Join Us in Celebrating Juneteenth
Juneteenth—also known as Emancipation Day, Jubilee Day, Juneteenth National Freedom Day, Juneteenth Independence Day, and Black Independence Day—is an annual celebration marking an end to slavery in the United States. While President Abraham Lincoln issued the Emancipation Proclamation on January 1, 1863, few people in our country were immediately freed. In fact, two and a half years passed before the last enslaved African Americans in Texas were pronounced free people. On June 19, 1865, enslaved African Americans in Galveston, Texas, were finally given the liberating news. On that momentous day in 1865, Union Major-General Gordon Granger read these words to the people of Galveston:
“The people of Texas are informed that, in accordance with a proclamation from the Executive of the United States, all slaves are free. This involves an absolute equality of personal rights and rights of property between former masters and slaves, and the connection heretofore existing between them becomes that between employer and hired labor. The freedmen are advised to remain quietly at their present homes and work for wages. They are informed that they will not be allowed to collect at military posts and that they will not be supported in idleness either there or elsewhere.”
In the years following, Juneteenth celebrations grew in numbers in Texas and expanded to other cities, as African Americans in the South migrated across the country. Of the Northern states, Wisconsin—and more specifically Milwaukee—was the first to celebrate Juneteenth in 1971. By 1977, a record 140,000 people gathered on June 19 in our Harambee neighborhood. One of Milwaukee’s early Juneteenth festival champions, the late Janet Kemp, told the Milwaukee Journal in 1986, “Ever since black people came to America, they have been able to come together and get a camaraderie that says, ‘I’m going to survive. I’m going to make it.’”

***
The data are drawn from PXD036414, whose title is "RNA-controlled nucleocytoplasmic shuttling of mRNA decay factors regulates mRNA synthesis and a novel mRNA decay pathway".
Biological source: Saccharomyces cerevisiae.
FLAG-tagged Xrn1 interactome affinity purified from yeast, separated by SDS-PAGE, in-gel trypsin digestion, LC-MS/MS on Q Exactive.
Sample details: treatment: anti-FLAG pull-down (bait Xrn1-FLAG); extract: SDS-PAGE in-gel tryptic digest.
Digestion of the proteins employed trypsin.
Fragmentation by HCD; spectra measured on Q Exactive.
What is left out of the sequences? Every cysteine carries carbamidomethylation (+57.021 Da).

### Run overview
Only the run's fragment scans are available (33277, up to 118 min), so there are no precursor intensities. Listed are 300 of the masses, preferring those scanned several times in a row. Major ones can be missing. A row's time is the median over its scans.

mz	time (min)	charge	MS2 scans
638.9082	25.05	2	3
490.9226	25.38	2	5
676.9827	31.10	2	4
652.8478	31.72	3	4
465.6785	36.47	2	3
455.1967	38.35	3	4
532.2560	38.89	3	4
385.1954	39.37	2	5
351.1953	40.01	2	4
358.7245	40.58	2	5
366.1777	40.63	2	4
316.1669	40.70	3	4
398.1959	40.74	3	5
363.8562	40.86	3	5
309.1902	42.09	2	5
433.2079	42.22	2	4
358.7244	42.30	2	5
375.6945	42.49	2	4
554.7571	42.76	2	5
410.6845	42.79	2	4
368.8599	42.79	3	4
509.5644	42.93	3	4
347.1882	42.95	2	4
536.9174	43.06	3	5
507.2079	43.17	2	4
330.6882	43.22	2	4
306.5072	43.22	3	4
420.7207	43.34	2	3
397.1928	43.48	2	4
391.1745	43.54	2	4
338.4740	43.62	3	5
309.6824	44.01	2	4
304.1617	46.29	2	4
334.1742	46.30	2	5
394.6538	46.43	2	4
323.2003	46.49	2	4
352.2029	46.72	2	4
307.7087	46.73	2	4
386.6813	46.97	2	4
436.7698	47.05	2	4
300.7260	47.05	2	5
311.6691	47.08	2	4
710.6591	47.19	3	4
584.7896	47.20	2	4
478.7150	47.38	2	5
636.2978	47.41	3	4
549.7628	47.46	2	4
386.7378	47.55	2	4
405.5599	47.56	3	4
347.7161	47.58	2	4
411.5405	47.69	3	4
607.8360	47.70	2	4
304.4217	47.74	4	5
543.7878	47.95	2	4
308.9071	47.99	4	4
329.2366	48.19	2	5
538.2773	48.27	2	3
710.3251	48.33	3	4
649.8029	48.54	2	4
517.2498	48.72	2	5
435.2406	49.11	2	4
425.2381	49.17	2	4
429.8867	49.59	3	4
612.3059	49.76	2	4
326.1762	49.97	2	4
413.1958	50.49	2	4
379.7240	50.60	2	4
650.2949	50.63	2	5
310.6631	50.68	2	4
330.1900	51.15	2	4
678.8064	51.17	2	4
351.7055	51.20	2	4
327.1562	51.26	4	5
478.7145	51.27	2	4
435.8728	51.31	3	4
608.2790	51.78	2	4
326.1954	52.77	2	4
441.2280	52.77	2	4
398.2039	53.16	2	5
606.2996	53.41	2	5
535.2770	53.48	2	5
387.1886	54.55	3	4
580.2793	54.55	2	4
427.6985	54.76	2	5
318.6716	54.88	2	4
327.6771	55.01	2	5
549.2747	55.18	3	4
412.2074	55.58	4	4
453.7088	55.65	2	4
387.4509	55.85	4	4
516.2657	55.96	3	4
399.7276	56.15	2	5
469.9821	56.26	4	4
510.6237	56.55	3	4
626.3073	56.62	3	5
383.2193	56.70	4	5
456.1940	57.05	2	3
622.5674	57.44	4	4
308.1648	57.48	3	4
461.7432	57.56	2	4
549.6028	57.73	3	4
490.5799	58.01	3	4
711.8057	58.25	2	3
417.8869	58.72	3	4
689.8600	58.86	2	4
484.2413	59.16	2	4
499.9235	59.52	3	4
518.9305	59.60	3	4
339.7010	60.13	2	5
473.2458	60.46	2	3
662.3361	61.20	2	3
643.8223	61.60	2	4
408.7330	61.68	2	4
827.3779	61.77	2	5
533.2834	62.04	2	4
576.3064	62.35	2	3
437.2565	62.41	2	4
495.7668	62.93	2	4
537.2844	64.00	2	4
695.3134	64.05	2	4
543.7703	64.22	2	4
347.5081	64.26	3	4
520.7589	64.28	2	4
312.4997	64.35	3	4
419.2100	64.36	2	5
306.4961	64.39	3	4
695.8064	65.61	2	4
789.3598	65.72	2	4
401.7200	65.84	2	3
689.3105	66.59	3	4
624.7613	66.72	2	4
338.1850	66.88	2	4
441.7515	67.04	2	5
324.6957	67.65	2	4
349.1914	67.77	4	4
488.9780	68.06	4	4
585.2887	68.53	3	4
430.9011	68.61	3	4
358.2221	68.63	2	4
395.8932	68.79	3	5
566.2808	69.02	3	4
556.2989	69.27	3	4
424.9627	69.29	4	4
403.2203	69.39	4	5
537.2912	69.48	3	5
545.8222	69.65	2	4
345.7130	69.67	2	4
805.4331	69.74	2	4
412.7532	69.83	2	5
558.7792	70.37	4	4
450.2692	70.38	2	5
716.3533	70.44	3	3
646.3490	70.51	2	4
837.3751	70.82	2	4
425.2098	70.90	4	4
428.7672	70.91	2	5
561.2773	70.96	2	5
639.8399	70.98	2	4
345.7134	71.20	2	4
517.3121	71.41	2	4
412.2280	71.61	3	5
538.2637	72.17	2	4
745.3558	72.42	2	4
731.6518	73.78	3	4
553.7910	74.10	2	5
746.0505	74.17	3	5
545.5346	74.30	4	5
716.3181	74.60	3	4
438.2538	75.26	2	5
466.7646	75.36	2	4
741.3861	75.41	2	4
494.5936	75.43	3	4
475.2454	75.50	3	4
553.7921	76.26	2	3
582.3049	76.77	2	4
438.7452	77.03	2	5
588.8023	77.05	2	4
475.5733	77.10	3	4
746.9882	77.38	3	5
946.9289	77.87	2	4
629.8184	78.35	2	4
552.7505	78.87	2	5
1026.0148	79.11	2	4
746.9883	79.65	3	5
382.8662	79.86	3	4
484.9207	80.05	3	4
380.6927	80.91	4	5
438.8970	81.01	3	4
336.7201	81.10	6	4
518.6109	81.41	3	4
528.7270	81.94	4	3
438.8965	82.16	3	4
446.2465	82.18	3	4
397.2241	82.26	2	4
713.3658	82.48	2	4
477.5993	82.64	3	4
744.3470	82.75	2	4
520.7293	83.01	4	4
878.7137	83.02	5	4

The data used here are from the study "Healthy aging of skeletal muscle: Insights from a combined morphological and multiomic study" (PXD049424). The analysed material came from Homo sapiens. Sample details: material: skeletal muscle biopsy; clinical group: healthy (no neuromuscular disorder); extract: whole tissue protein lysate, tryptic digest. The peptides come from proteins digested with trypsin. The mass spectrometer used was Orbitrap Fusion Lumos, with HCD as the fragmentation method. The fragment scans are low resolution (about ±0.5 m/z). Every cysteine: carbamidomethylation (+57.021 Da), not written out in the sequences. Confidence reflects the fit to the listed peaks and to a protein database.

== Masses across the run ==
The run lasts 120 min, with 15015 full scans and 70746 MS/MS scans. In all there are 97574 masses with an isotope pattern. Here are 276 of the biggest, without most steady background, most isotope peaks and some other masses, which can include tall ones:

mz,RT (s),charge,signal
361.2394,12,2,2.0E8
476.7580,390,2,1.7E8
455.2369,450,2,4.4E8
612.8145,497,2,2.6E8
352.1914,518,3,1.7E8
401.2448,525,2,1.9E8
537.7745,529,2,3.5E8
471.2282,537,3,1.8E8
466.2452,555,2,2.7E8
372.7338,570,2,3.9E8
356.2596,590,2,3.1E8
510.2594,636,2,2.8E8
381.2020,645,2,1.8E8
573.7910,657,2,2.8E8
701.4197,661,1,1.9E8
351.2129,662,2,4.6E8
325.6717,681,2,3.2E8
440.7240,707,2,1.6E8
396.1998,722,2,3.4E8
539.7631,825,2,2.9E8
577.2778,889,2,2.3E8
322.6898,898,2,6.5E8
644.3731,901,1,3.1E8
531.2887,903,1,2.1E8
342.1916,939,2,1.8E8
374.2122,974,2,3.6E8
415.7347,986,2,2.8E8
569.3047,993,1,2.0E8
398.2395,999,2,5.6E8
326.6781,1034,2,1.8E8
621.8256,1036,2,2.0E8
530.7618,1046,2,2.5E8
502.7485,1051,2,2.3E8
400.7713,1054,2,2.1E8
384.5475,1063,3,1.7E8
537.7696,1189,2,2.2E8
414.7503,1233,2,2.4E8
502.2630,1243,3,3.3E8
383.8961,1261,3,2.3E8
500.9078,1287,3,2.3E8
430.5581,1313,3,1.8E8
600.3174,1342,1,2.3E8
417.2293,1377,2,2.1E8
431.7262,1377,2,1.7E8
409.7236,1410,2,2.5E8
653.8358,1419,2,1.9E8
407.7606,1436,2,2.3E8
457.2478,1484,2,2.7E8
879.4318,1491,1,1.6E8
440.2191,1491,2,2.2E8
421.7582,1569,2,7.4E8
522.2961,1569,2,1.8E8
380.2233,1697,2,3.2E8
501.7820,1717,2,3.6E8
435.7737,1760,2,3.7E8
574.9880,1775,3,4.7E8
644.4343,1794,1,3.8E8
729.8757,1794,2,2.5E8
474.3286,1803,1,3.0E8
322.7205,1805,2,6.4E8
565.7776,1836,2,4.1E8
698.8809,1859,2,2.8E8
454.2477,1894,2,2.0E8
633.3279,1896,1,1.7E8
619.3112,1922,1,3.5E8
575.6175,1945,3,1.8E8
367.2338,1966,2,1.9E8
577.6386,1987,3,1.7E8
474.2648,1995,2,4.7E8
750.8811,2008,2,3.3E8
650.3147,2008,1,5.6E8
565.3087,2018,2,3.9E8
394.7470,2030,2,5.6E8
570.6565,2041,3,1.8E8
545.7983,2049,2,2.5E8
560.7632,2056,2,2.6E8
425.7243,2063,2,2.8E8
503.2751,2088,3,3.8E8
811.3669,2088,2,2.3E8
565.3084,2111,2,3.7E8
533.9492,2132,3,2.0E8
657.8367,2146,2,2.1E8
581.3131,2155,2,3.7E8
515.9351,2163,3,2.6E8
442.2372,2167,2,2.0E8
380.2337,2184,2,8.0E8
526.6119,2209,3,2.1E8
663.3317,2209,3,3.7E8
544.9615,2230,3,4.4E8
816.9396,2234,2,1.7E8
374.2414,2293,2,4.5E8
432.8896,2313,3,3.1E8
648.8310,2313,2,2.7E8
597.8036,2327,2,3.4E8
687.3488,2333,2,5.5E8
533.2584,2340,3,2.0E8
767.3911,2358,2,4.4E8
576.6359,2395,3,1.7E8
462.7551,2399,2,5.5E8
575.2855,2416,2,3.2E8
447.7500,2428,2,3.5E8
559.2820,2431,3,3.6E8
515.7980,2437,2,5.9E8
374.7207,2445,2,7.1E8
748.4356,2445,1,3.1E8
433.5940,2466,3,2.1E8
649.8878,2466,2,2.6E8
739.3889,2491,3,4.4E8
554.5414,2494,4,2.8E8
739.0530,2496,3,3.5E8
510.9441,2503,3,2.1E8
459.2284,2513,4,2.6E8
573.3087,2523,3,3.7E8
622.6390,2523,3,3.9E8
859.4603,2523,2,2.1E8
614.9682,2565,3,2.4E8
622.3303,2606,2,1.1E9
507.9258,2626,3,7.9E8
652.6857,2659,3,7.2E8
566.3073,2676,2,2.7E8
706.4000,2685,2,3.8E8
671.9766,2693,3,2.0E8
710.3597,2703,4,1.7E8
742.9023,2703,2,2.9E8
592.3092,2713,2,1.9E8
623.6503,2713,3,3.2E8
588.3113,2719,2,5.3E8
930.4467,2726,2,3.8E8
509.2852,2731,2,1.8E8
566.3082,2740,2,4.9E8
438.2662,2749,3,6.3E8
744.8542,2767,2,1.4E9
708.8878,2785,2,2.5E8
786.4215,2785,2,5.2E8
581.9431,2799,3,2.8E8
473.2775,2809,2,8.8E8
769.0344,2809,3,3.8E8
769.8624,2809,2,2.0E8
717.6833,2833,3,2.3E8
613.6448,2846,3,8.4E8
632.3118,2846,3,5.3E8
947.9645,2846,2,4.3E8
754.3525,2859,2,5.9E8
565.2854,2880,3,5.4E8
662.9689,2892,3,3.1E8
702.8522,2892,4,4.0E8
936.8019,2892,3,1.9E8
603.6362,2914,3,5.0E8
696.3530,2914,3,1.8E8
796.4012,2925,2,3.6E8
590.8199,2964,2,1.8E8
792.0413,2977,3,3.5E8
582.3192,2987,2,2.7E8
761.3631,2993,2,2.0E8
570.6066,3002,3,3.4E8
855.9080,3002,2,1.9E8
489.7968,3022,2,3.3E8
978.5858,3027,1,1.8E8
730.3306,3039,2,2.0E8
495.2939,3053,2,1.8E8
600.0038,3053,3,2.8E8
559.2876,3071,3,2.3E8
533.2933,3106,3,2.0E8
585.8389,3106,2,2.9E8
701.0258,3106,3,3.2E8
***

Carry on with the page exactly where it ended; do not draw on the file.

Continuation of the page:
In 2009, Wisconsin officially adopted Juneteenth as a state holiday. Today, a total of 47 states including Wisconsin recognize the day as a state holiday. Just this week, the U.S. House and Senate passed a resolution to make Juneteenth or June 19th, the 12th federal holiday. The bill now goes to President Joe Biden’s desk, and he is expected to sign it into law.
As our city begins to reopen following the COVID-19 pandemic, we will gather once again to celebrate Juneteenth in Milwaukee. On June 19, 2021, Legacy Redevelopment Corp. invites you to join us in celebrating Black lives, innovation, creativity, and activism not just on this historic day, but every day as we work to achieve full equality for all Americans. As a community, a city, and a nation, let’s come together to honor Black history, celebrate Black culture, and recognize the significant achievements of African Americans.